When Otter Creek Water Reclamation District was faced with expensive recurring cleanup costs at its largest wastewater pump station, engineers solved the problem with the Muffin Monster.
The village of South Elgin, established in 1897, is a community that attracts visitors and new residents with its old world charm. Located about 40 miles northwest of Chicago, the village’s 22,000 residents rely on three wastewater pump stations. The largest of these is located at the Thornwood Lift Station where flow to the station is about 490 gal per minute (gpm) (110 cu meters per hour) and three 40-hp (30-kW) pumps need to move sewage at about 600 gpm (136 cu meters per hour) at 36 ft (11 meters) TDH. Here, buildup of rags, trash wrappings and other debris were clogging the system and forcing it offline. This necessitated regular cleanings totaling more than $19,000 per year.
The water and wastewater systems within the southwestern portion of South Elgin, including the Thornwood Lift Station, are owned and operated by the Otter Creek Water Reclamation District. RHMG Engineers serves as the district engineer for Otter Creek. Otter Creek contracts with the village of South Elgin for the operation and maintenance of its system. According to Dave Jaeschke, RHMG’s senior environmental engineer, they were running into a new and growing problem.
“Pumping stations and sewage treatment plants are filling with more and more polyester-reinforced rags—baby wipes, mop heads and cleaning wipes used in restaurants and homes,” he explained. “Because of the polyester fibers in them, they don’t break up or decompose in wastewater. Eventually this debris builds up and clogs pump impellers to the point it shuts down. As a result, we were forced to hire a Vactor truck four times a year to the tune of $4,900 a pop to clean out the rags from the wet well.”
In addition to the rags building up in the wet-well, they accumulated over the cables leading to the submersible pumps. Over time, the weight would disconnect the cables, inadvertently shutting off and short-circuiting the pumps. Pumps had to be either reset or completely rebuilt. Both scenarios required expensive equipment to pull up the pumps.
When the pump maintenance costs are added to the $19,000 per year wet-well cleaning costs, the numbers quickly skyrocket.
To combat these soaring expenses, RHMG proposed installing a JWC Environmental Muffin Monster to grind up the debris. The Monster would not only eliminate the quarterly cleaning and protect the three pumps, it would also improve energy efficiency; i.e., without impairment from rags, the pumps wouldn’t need to go on and off as often, reducing wear and tear.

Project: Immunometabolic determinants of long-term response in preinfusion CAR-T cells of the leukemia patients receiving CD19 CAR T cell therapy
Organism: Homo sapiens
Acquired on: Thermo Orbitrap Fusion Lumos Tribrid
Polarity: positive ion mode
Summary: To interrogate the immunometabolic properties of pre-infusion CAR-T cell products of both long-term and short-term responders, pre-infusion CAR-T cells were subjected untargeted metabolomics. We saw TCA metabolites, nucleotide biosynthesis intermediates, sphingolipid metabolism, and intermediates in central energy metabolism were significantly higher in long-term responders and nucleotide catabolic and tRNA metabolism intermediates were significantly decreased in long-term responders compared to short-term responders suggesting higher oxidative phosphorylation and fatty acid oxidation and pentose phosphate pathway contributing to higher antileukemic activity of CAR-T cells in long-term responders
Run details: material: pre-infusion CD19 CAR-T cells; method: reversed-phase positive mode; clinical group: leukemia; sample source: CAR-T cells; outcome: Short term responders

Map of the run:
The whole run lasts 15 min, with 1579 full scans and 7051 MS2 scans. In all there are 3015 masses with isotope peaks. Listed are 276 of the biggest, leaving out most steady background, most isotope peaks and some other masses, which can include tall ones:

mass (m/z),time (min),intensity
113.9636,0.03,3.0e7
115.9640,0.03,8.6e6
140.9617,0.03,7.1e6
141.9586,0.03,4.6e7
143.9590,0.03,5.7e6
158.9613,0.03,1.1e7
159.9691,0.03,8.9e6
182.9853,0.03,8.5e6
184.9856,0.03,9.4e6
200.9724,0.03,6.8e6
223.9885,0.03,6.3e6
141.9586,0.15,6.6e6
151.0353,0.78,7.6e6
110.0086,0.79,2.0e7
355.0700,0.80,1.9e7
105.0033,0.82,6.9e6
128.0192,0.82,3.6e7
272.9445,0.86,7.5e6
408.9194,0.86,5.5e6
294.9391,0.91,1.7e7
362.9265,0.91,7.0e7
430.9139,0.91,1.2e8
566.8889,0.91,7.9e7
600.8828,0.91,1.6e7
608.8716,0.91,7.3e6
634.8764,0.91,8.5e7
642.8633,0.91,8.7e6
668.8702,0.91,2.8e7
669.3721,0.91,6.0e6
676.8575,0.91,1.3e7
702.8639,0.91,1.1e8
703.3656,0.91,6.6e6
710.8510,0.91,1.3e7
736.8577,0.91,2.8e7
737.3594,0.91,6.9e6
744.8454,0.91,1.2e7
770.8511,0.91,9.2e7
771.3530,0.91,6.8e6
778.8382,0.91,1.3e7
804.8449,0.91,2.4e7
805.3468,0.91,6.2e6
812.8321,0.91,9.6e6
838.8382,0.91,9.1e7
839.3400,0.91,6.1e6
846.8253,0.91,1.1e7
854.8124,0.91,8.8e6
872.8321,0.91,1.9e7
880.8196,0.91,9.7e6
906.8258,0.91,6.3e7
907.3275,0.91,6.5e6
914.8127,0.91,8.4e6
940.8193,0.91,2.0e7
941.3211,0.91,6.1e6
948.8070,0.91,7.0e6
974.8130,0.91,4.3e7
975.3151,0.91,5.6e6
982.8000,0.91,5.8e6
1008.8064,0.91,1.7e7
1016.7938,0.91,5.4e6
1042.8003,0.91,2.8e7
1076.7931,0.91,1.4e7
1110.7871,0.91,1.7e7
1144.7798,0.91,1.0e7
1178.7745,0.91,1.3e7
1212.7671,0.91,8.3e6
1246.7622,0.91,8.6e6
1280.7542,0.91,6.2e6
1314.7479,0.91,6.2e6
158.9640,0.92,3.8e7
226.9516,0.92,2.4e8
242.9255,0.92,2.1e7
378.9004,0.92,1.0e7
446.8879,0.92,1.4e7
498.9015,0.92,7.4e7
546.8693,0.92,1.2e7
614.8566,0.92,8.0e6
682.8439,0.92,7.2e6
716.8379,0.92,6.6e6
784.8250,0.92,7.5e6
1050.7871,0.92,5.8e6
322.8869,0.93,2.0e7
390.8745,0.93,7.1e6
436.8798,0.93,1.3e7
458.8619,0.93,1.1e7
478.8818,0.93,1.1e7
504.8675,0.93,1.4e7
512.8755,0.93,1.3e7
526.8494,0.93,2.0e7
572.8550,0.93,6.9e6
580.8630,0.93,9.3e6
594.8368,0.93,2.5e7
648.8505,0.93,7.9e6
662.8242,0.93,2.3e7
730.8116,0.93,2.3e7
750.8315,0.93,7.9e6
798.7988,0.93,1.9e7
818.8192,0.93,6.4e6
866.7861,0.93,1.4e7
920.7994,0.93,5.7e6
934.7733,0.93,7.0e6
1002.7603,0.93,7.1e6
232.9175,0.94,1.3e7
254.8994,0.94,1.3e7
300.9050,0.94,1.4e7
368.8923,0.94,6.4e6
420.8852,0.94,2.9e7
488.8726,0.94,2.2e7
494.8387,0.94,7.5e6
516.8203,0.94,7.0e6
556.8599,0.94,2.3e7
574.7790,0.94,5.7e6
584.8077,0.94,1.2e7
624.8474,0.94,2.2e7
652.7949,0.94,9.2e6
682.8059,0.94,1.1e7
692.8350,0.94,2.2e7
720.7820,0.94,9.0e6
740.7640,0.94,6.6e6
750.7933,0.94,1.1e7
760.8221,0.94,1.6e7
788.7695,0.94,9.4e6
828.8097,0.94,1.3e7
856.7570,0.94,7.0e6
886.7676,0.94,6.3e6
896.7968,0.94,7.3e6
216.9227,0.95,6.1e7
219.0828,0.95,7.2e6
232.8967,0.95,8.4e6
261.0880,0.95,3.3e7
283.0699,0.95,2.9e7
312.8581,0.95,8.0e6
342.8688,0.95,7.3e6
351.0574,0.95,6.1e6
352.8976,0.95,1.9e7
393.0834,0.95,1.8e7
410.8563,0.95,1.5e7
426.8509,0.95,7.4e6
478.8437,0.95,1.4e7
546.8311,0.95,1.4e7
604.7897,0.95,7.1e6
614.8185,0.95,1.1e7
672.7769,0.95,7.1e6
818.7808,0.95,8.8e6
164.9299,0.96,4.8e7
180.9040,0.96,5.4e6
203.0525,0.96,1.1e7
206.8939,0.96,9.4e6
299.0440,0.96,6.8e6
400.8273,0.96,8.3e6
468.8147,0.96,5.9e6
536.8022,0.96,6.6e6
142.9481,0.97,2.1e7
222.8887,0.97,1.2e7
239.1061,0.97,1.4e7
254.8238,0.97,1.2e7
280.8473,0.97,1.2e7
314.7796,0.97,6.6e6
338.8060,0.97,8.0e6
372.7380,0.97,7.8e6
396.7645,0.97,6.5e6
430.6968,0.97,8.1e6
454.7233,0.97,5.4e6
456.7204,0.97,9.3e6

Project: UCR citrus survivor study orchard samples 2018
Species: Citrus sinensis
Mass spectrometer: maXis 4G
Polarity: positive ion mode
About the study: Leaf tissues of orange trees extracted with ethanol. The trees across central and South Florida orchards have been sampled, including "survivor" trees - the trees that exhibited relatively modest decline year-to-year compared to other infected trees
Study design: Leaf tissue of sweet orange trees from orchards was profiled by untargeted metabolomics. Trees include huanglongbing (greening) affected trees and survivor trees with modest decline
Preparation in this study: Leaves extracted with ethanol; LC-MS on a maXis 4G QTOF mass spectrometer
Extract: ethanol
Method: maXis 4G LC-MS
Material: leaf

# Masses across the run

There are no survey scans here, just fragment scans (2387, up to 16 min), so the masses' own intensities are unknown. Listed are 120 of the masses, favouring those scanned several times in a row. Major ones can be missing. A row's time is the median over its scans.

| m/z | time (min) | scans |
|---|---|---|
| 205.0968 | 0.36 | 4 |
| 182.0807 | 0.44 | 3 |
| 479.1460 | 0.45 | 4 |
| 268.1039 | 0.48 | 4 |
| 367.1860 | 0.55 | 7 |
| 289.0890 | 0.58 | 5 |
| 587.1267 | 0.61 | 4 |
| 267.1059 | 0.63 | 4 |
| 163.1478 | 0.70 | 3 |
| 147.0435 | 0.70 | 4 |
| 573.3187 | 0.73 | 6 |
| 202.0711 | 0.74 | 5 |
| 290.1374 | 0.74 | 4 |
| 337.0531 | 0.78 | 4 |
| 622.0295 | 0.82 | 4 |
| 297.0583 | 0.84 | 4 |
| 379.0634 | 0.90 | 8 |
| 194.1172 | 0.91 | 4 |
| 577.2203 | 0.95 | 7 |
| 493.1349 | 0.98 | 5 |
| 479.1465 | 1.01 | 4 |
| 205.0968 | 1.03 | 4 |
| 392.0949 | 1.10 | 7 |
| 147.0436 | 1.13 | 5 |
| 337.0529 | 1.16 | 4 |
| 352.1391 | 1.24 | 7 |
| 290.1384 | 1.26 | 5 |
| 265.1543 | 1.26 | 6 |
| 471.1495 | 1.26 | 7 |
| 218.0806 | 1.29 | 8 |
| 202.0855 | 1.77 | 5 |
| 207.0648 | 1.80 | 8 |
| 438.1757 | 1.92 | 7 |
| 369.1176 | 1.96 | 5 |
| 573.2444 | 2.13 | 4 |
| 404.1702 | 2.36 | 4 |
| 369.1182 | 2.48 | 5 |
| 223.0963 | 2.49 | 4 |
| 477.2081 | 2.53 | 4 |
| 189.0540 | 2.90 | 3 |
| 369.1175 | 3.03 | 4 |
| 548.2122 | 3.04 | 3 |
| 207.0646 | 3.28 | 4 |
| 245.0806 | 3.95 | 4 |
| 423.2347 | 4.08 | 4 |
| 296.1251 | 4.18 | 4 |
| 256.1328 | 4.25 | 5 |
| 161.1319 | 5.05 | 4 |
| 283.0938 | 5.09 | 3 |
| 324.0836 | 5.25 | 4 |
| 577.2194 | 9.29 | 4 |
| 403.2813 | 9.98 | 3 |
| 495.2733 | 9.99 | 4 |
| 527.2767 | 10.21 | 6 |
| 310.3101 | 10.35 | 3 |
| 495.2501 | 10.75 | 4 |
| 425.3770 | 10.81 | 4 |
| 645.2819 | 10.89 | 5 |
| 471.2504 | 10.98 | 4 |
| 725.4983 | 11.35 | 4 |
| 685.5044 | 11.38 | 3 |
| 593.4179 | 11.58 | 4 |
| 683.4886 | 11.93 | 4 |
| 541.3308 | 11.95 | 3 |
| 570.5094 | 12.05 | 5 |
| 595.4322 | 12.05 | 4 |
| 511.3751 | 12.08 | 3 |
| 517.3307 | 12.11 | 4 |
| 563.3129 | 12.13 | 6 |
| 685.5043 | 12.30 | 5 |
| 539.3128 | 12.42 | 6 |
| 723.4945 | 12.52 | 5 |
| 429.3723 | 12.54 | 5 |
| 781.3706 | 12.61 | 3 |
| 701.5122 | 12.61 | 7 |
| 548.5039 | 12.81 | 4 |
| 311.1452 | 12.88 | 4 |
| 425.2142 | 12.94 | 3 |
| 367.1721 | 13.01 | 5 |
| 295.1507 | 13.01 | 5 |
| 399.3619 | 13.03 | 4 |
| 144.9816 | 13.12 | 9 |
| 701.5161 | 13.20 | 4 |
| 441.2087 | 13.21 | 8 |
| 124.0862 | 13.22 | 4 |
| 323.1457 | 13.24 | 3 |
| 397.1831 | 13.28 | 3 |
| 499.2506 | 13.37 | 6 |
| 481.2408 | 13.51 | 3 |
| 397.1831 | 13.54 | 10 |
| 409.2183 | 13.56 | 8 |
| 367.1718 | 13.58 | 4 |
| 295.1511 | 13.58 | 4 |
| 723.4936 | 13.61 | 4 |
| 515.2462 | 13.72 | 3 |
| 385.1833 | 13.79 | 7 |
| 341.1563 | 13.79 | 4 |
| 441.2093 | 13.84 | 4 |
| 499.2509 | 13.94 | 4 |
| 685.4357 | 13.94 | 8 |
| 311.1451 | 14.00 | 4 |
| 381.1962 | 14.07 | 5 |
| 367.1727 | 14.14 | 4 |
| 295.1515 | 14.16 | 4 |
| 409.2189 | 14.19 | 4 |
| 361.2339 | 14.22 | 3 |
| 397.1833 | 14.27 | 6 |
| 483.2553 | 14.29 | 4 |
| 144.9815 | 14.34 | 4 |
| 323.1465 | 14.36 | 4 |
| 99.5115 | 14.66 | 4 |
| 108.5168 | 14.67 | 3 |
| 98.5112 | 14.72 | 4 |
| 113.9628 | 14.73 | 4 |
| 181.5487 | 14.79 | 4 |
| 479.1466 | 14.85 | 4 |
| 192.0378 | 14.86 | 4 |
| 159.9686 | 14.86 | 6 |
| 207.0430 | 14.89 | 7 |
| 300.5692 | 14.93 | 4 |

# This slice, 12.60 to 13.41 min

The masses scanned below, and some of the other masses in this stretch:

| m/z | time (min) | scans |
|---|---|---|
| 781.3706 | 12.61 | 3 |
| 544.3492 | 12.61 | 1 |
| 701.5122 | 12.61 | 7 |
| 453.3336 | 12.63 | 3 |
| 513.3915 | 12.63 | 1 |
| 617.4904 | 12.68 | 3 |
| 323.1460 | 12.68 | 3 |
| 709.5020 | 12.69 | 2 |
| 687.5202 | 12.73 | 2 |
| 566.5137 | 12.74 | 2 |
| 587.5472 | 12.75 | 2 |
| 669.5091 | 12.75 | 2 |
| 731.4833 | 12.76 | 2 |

The Muffin Monster model 30005-0024, which handles flow rates up to 1,000 gpm (230 cu meters per hour), was selected for the Otter Creek wastewater pump station. The Muffin Monster is a low-speed, high torque grinder with sharp steel cutter teeth that quickly shred rags, rock, wood, clothing, plastics and other debris into confetti-size particles that won’t clog pump impellers. This allows the wastewater to flow smoothly though pumps and pipeline to the wastewater treatment area.
To install the Monster in the inlet system, JWCE’s custom stainless steel guide rails were attached to the sides of the wet-well. Then, the grinder was slid down into place about 20 ft (6 meters) below so that it fit perfectly in front of the influent pipe.
Since the grinder’s installation a year ago, there has been no need to bring in a Vactor truck for cleaning, nor have there been any pump maintenance issues.
“The Monster still looks brand new and there are no signs of wear,” said Dan Mann, water and sewer superintendent for the village of South Elgin. “The savings are really unbelievable. In addition to the savings on expensive wet-well cleaning costs, a huge savings was realized by no longer having to pull up pumps and perform maintenance.”
Cynthia Guardia is president of CIA Communications. For more information, contact JWC Environmental at [email protected] or 800.331.2277.